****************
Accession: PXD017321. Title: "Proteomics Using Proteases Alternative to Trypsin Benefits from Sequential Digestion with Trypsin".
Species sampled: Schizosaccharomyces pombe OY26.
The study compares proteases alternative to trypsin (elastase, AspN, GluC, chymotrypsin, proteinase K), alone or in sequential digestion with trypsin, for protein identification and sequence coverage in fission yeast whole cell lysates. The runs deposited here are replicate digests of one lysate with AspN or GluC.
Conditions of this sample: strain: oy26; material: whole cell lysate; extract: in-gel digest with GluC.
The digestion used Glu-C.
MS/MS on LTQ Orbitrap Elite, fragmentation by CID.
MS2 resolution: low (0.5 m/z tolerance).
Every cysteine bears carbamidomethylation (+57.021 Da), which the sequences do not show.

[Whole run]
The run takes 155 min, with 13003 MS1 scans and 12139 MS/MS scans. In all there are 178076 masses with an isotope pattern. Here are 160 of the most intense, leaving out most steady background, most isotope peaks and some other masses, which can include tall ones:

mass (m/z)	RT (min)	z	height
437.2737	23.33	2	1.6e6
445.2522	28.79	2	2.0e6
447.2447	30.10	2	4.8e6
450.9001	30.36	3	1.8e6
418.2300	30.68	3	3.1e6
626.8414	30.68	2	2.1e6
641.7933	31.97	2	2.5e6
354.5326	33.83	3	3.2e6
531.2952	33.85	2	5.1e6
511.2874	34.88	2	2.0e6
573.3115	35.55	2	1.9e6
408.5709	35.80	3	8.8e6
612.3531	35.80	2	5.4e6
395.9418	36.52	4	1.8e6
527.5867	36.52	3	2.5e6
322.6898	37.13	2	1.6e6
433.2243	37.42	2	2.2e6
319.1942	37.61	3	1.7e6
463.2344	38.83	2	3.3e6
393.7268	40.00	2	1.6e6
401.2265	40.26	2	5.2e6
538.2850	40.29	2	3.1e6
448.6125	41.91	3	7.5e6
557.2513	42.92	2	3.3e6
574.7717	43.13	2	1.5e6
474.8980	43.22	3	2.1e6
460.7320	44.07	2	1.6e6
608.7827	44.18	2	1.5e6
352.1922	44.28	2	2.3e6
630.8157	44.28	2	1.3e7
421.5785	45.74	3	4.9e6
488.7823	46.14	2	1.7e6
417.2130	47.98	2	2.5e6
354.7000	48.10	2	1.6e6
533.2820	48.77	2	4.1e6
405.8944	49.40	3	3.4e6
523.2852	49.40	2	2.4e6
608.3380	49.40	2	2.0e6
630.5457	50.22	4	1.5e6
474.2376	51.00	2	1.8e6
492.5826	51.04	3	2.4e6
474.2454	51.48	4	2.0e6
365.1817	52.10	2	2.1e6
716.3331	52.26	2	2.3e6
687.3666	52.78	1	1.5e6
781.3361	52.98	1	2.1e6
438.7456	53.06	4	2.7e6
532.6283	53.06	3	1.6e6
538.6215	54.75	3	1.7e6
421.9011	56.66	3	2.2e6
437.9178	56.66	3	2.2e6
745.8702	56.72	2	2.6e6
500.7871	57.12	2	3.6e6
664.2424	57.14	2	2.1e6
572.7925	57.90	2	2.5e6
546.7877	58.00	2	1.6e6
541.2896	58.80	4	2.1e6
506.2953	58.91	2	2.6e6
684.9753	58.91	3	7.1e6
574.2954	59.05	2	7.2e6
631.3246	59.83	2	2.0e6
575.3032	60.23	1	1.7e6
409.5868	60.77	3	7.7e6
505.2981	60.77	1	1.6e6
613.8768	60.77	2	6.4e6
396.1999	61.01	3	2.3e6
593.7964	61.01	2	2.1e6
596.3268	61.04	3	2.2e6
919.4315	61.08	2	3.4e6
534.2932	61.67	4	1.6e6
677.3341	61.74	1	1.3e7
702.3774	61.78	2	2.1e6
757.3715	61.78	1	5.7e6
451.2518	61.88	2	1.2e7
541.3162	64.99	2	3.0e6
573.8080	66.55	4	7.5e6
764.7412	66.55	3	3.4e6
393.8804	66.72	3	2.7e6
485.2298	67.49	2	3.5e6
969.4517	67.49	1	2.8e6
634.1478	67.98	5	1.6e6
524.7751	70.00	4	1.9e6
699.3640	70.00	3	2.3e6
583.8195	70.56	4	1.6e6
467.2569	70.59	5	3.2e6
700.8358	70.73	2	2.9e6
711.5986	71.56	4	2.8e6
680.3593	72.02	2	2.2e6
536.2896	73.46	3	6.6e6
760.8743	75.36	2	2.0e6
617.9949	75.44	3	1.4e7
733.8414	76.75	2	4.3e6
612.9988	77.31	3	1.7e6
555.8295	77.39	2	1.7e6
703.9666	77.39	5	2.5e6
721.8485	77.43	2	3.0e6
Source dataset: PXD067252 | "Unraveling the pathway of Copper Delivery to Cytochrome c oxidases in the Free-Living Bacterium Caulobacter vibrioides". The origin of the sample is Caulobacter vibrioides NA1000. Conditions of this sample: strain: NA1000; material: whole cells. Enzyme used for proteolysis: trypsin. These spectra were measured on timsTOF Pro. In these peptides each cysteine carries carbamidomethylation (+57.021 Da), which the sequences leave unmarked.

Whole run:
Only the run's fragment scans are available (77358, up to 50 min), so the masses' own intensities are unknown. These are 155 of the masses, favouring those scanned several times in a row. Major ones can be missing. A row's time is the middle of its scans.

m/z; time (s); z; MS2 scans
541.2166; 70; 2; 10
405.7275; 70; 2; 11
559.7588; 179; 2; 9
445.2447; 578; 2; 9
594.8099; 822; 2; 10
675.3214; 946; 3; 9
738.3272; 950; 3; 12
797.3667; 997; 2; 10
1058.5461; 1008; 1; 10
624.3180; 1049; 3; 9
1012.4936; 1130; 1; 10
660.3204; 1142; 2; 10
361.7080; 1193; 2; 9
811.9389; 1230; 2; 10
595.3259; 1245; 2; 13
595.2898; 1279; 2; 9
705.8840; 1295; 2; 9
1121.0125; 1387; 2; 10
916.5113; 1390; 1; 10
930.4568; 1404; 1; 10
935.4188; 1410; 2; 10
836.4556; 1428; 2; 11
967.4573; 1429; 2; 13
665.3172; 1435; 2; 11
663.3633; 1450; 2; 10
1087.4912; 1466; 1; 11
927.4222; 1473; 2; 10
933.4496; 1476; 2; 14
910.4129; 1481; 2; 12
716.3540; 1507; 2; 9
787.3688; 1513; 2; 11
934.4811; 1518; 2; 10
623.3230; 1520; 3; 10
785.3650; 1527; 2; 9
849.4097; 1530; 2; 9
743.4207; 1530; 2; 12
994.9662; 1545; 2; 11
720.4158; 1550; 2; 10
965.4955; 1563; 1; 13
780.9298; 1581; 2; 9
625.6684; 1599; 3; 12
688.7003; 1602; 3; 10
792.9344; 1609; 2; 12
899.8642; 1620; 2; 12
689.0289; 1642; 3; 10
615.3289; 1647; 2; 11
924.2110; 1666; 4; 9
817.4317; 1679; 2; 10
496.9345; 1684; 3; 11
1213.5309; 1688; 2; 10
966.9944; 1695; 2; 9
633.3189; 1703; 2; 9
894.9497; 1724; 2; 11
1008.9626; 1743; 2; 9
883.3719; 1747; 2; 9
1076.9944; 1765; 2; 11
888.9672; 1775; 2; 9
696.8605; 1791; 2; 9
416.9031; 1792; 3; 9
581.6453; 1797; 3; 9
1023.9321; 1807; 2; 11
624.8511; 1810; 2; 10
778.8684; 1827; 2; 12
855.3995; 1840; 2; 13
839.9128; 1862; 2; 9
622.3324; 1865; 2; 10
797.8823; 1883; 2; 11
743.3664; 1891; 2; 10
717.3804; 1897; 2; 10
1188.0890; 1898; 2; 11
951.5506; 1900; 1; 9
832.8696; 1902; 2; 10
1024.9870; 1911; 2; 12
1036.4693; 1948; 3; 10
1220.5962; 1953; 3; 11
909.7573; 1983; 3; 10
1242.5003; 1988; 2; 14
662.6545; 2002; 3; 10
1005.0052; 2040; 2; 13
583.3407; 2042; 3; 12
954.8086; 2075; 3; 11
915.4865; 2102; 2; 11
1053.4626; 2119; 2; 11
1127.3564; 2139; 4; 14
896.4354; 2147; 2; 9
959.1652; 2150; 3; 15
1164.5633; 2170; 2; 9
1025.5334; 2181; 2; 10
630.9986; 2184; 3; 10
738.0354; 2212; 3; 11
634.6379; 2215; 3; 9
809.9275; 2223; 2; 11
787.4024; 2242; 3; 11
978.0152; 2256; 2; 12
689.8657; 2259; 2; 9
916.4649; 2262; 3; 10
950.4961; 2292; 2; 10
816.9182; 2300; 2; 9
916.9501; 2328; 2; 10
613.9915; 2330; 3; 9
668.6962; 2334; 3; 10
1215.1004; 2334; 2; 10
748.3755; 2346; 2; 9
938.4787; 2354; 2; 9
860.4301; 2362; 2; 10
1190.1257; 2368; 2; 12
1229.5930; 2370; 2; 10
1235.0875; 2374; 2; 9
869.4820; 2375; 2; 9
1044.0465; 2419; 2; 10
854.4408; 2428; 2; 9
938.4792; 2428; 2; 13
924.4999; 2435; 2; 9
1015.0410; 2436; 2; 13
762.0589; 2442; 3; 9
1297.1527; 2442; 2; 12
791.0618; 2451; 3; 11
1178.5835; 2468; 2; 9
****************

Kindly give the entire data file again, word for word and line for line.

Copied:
Accession: PXD017321. Title: "Proteomics Using Proteases Alternative to Trypsin Benefits from Sequential Digestion with Trypsin".
Species sampled: Schizosaccharomyces pombe OY26.
The study compares proteases alternative to trypsin (elastase, AspN, GluC, chymotrypsin, proteinase K), alone or in sequential digestion with trypsin, for protein identification and sequence coverage in fission yeast whole cell lysates. The runs deposited here are replicate digests of one lysate with AspN or GluC.
Conditions of this sample: strain: oy26; material: whole cell lysate; extract: in-gel digest with GluC.
The digestion used Glu-C.
MS/MS on LTQ Orbitrap Elite, fragmentation by CID.
MS2 resolution: low (0.5 m/z tolerance).
Every cysteine bears carbamidomethylation (+57.021 Da), which the sequences do not show.

[Whole run]
The run takes 155 min, with 13003 MS1 scans and 12139 MS/MS scans. In all there are 178076 masses with an isotope pattern. Here are 160 of the most intense, leaving out most steady background, most isotope peaks and some other masses, which can include tall ones:

mass (m/z)	RT (min)	z	height
437.2737	23.33	2	1.6e6
445.2522	28.79	2	2.0e6
447.2447	30.10	2	4.8e6
450.9001	30.36	3	1.8e6
418.2300	30.68	3	3.1e6
626.8414	30.68	2	2.1e6
641.7933	31.97	2	2.5e6
354.5326	33.83	3	3.2e6
531.2952	33.85	2	5.1e6
511.2874	34.88	2	2.0e6
573.3115	35.55	2	1.9e6
408.5709	35.80	3	8.8e6
612.3531	35.80	2	5.4e6
395.9418	36.52	4	1.8e6
527.5867	36.52	3	2.5e6
322.6898	37.13	2	1.6e6
433.2243	37.42	2	2.2e6
319.1942	37.61	3	1.7e6
463.2344	38.83	2	3.3e6
393.7268	40.00	2	1.6e6
401.2265	40.26	2	5.2e6
538.2850	40.29	2	3.1e6
448.6125	41.91	3	7.5e6
557.2513	42.92	2	3.3e6
574.7717	43.13	2	1.5e6
474.8980	43.22	3	2.1e6
460.7320	44.07	2	1.6e6
608.7827	44.18	2	1.5e6
352.1922	44.28	2	2.3e6
630.8157	44.28	2	1.3e7
421.5785	45.74	3	4.9e6
488.7823	46.14	2	1.7e6
417.2130	47.98	2	2.5e6
354.7000	48.10	2	1.6e6
533.2820	48.77	2	4.1e6
405.8944	49.40	3	3.4e6
523.2852	49.40	2	2.4e6
608.3380	49.40	2	2.0e6
630.5457	50.22	4	1.5e6
474.2376	51.00	2	1.8e6
492.5826	51.04	3	2.4e6
474.2454	51.48	4	2.0e6
365.1817	52.10	2	2.1e6
716.3331	52.26	2	2.3e6
687.3666	52.78	1	1.5e6
781.3361	52.98	1	2.1e6
438.7456	53.06	4	2.7e6
532.6283	53.06	3	1.6e6
538.6215	54.75	3	1.7e6
421.9011	56.66	3	2.2e6
437.9178	56.66	3	2.2e6
745.8702	56.72	2	2.6e6
500.7871	57.12	2	3.6e6
664.2424	57.14	2	2.1e6
572.7925	57.90	2	2.5e6
546.7877	58.00	2	1.6e6
541.2896	58.80	4	2.1e6
506.2953	58.91	2	2.6e6
684.9753	58.91	3	7.1e6
574.2954	59.05	2	7.2e6
631.3246	59.83	2	2.0e6
575.3032	60.23	1	1.7e6
409.5868	60.77	3	7.7e6
505.2981	60.77	1	1.6e6
613.8768	60.77	2	6.4e6
396.1999	61.01	3	2.3e6
593.7964	61.01	2	2.1e6
596.3268	61.04	3	2.2e6
919.4315	61.08	2	3.4e6
534.2932	61.67	4	1.6e6
677.3341	61.74	1	1.3e7
702.3774	61.78	2	2.1e6
757.3715	61.78	1	5.7e6
451.2518	61.88	2	1.2e7
541.3162	64.99	2	3.0e6
573.8080	66.55	4	7.5e6
764.7412	66.55	3	3.4e6
393.8804	66.72	3	2.7e6
485.2298	67.49	2	3.5e6
969.4517	67.49	1	2.8e6
634.1478	67.98	5	1.6e6
524.7751	70.00	4	1.9e6
699.3640	70.00	3	2.3e6
583.8195	70.56	4	1.6e6
467.2569	70.59	5	3.2e6
700.8358	70.73	2	2.9e6
711.5986	71.56	4	2.8e6
680.3593	72.02	2	2.2e6
536.2896	73.46	3	6.6e6
760.8743	75.36	2	2.0e6
617.9949	75.44	3	1.4e7
733.8414	76.75	2	4.3e6
612.9988	77.31	3	1.7e6
555.8295	77.39	2	1.7e6
703.9666	77.39	5	2.5e6
721.8485	77.43	2	3.0e6
Source dataset: PXD067252 | "Unraveling the pathway of Copper Delivery to Cytochrome c oxidases in the Free-Living Bacterium Caulobacter vibrioides". The origin of the sample is Caulobacter vibrioides NA1000. Conditions of this sample: strain: NA1000; material: whole cells. Enzyme used for proteolysis: trypsin. These spectra were measured on timsTOF Pro. In these peptides each cysteine carries carbamidomethylation (+57.021 Da), which the sequences leave unmarked.

Whole run:
Only the run's fragment scans are available (77358, up to 50 min), so the masses' own intensities are unknown. These are 155 of the masses, favouring those scanned several times in a row. Major ones can be missing. A row's time is the middle of its scans.

m/z; time (s); z; MS2 scans
541.2166; 70; 2; 10
405.7275; 70; 2; 11
559.7588; 179; 2; 9
445.2447; 578; 2; 9
594.8099; 822; 2; 10
675.3214; 946; 3; 9
738.3272; 950; 3; 12
797.3667; 997; 2; 10
1058.5461; 1008; 1; 10
624.3180; 1049; 3; 9
1012.4936; 1130; 1; 10
660.3204; 1142; 2; 10
361.7080; 1193; 2; 9
811.9389; 1230; 2; 10
595.3259; 1245; 2; 13
595.2898; 1279; 2; 9
705.8840; 1295; 2; 9
1121.0125; 1387; 2; 10
916.5113; 1390; 1; 10
930.4568; 1404; 1; 10
935.4188; 1410; 2; 10
836.4556; 1428; 2; 11
967.4573; 1429; 2; 13
665.3172; 1435; 2; 11
663.3633; 1450; 2; 10
1087.4912; 1466; 1; 11
927.4222; 1473; 2; 10
933.4496; 1476; 2; 14
910.4129; 1481; 2; 12
716.3540; 1507; 2; 9
787.3688; 1513; 2; 11
934.4811; 1518; 2; 10
623.3230; 1520; 3; 10
785.3650; 1527; 2; 9
849.4097; 1530; 2; 9
743.4207; 1530; 2; 12
994.9662; 1545; 2; 11
720.4158; 1550; 2; 10
965.4955; 1563; 1; 13
780.9298; 1581; 2; 9
625.6684; 1599; 3; 12
688.7003; 1602; 3; 10
792.9344; 1609; 2; 12
899.8642; 1620; 2; 12
689.0289; 1642; 3; 10
615.3289; 1647; 2; 11
924.2110; 1666; 4; 9
817.4317; 1679; 2; 10
496.9345; 1684; 3; 11
1213.5309; 1688; 2; 10
966.9944; 1695; 2; 9
633.3189; 1703; 2; 9
894.9497; 1724; 2; 11
1008.9626; 1743; 2; 9
883.3719; 1747; 2; 9
1076.9944; 1765; 2; 11
888.9672; 1775; 2; 9
696.8605; 1791; 2; 9
416.9031; 1792; 3; 9
581.6453; 1797; 3; 9
1023.9321; 1807; 2; 11
624.8511; 1810; 2; 10
778.8684; 1827; 2; 12
855.3995; 1840; 2; 13
839.9128; 1862; 2; 9
622.3324; 1865; 2; 10
797.8823; 1883; 2; 11
743.3664; 1891; 2; 10
717.3804; 1897; 2; 10
1188.0890; 1898; 2; 11
951.5506; 1900; 1; 9
832.8696; 1902; 2; 10
1024.9870; 1911; 2; 12
1036.4693; 1948; 3; 10
1220.5962; 1953; 3; 11
909.7573; 1983; 3; 10
1242.5003; 1988; 2; 14
662.6545; 2002; 3; 10
1005.0052; 2040; 2; 13
583.3407; 2042; 3; 12
954.8086; 2075; 3; 11
915.4865; 2102; 2; 11
1053.4626; 2119; 2; 11
1127.3564; 2139; 4; 14
896.4354; 2147; 2; 9
959.1652; 2150; 3; 15
1164.5633; 2170; 2; 9
1025.5334; 2181; 2; 10
630.9986; 2184; 3; 10
738.0354; 2212; 3; 11
634.6379; 2215; 3; 9
809.9275; 2223; 2; 11
787.4024; 2242; 3; 11
978.0152; 2256; 2; 12
689.8657; 2259; 2; 9
916.4649; 2262; 3; 10
950.4961; 2292; 2; 10
816.9182; 2300; 2; 9
916.9501; 2328; 2; 10
613.9915; 2330; 3; 9
668.6962; 2334; 3; 10
1215.1004; 2334; 2; 10
748.3755; 2346; 2; 9
938.4787; 2354; 2; 9
860.4301; 2362; 2; 10
1190.1257; 2368; 2; 12
1229.5930; 2370; 2; 10
1235.0875; 2374; 2; 9
869.4820; 2375; 2; 9
1044.0465; 2419; 2; 10
854.4408; 2428; 2; 9
938.4792; 2428; 2; 13
924.4999; 2435; 2; 9
1015.0410; 2436; 2; 13
762.0589; 2442; 3; 9
1297.1527; 2442; 2; 12
791.0618; 2451; 3; 11
1178.5835; 2468; 2; 9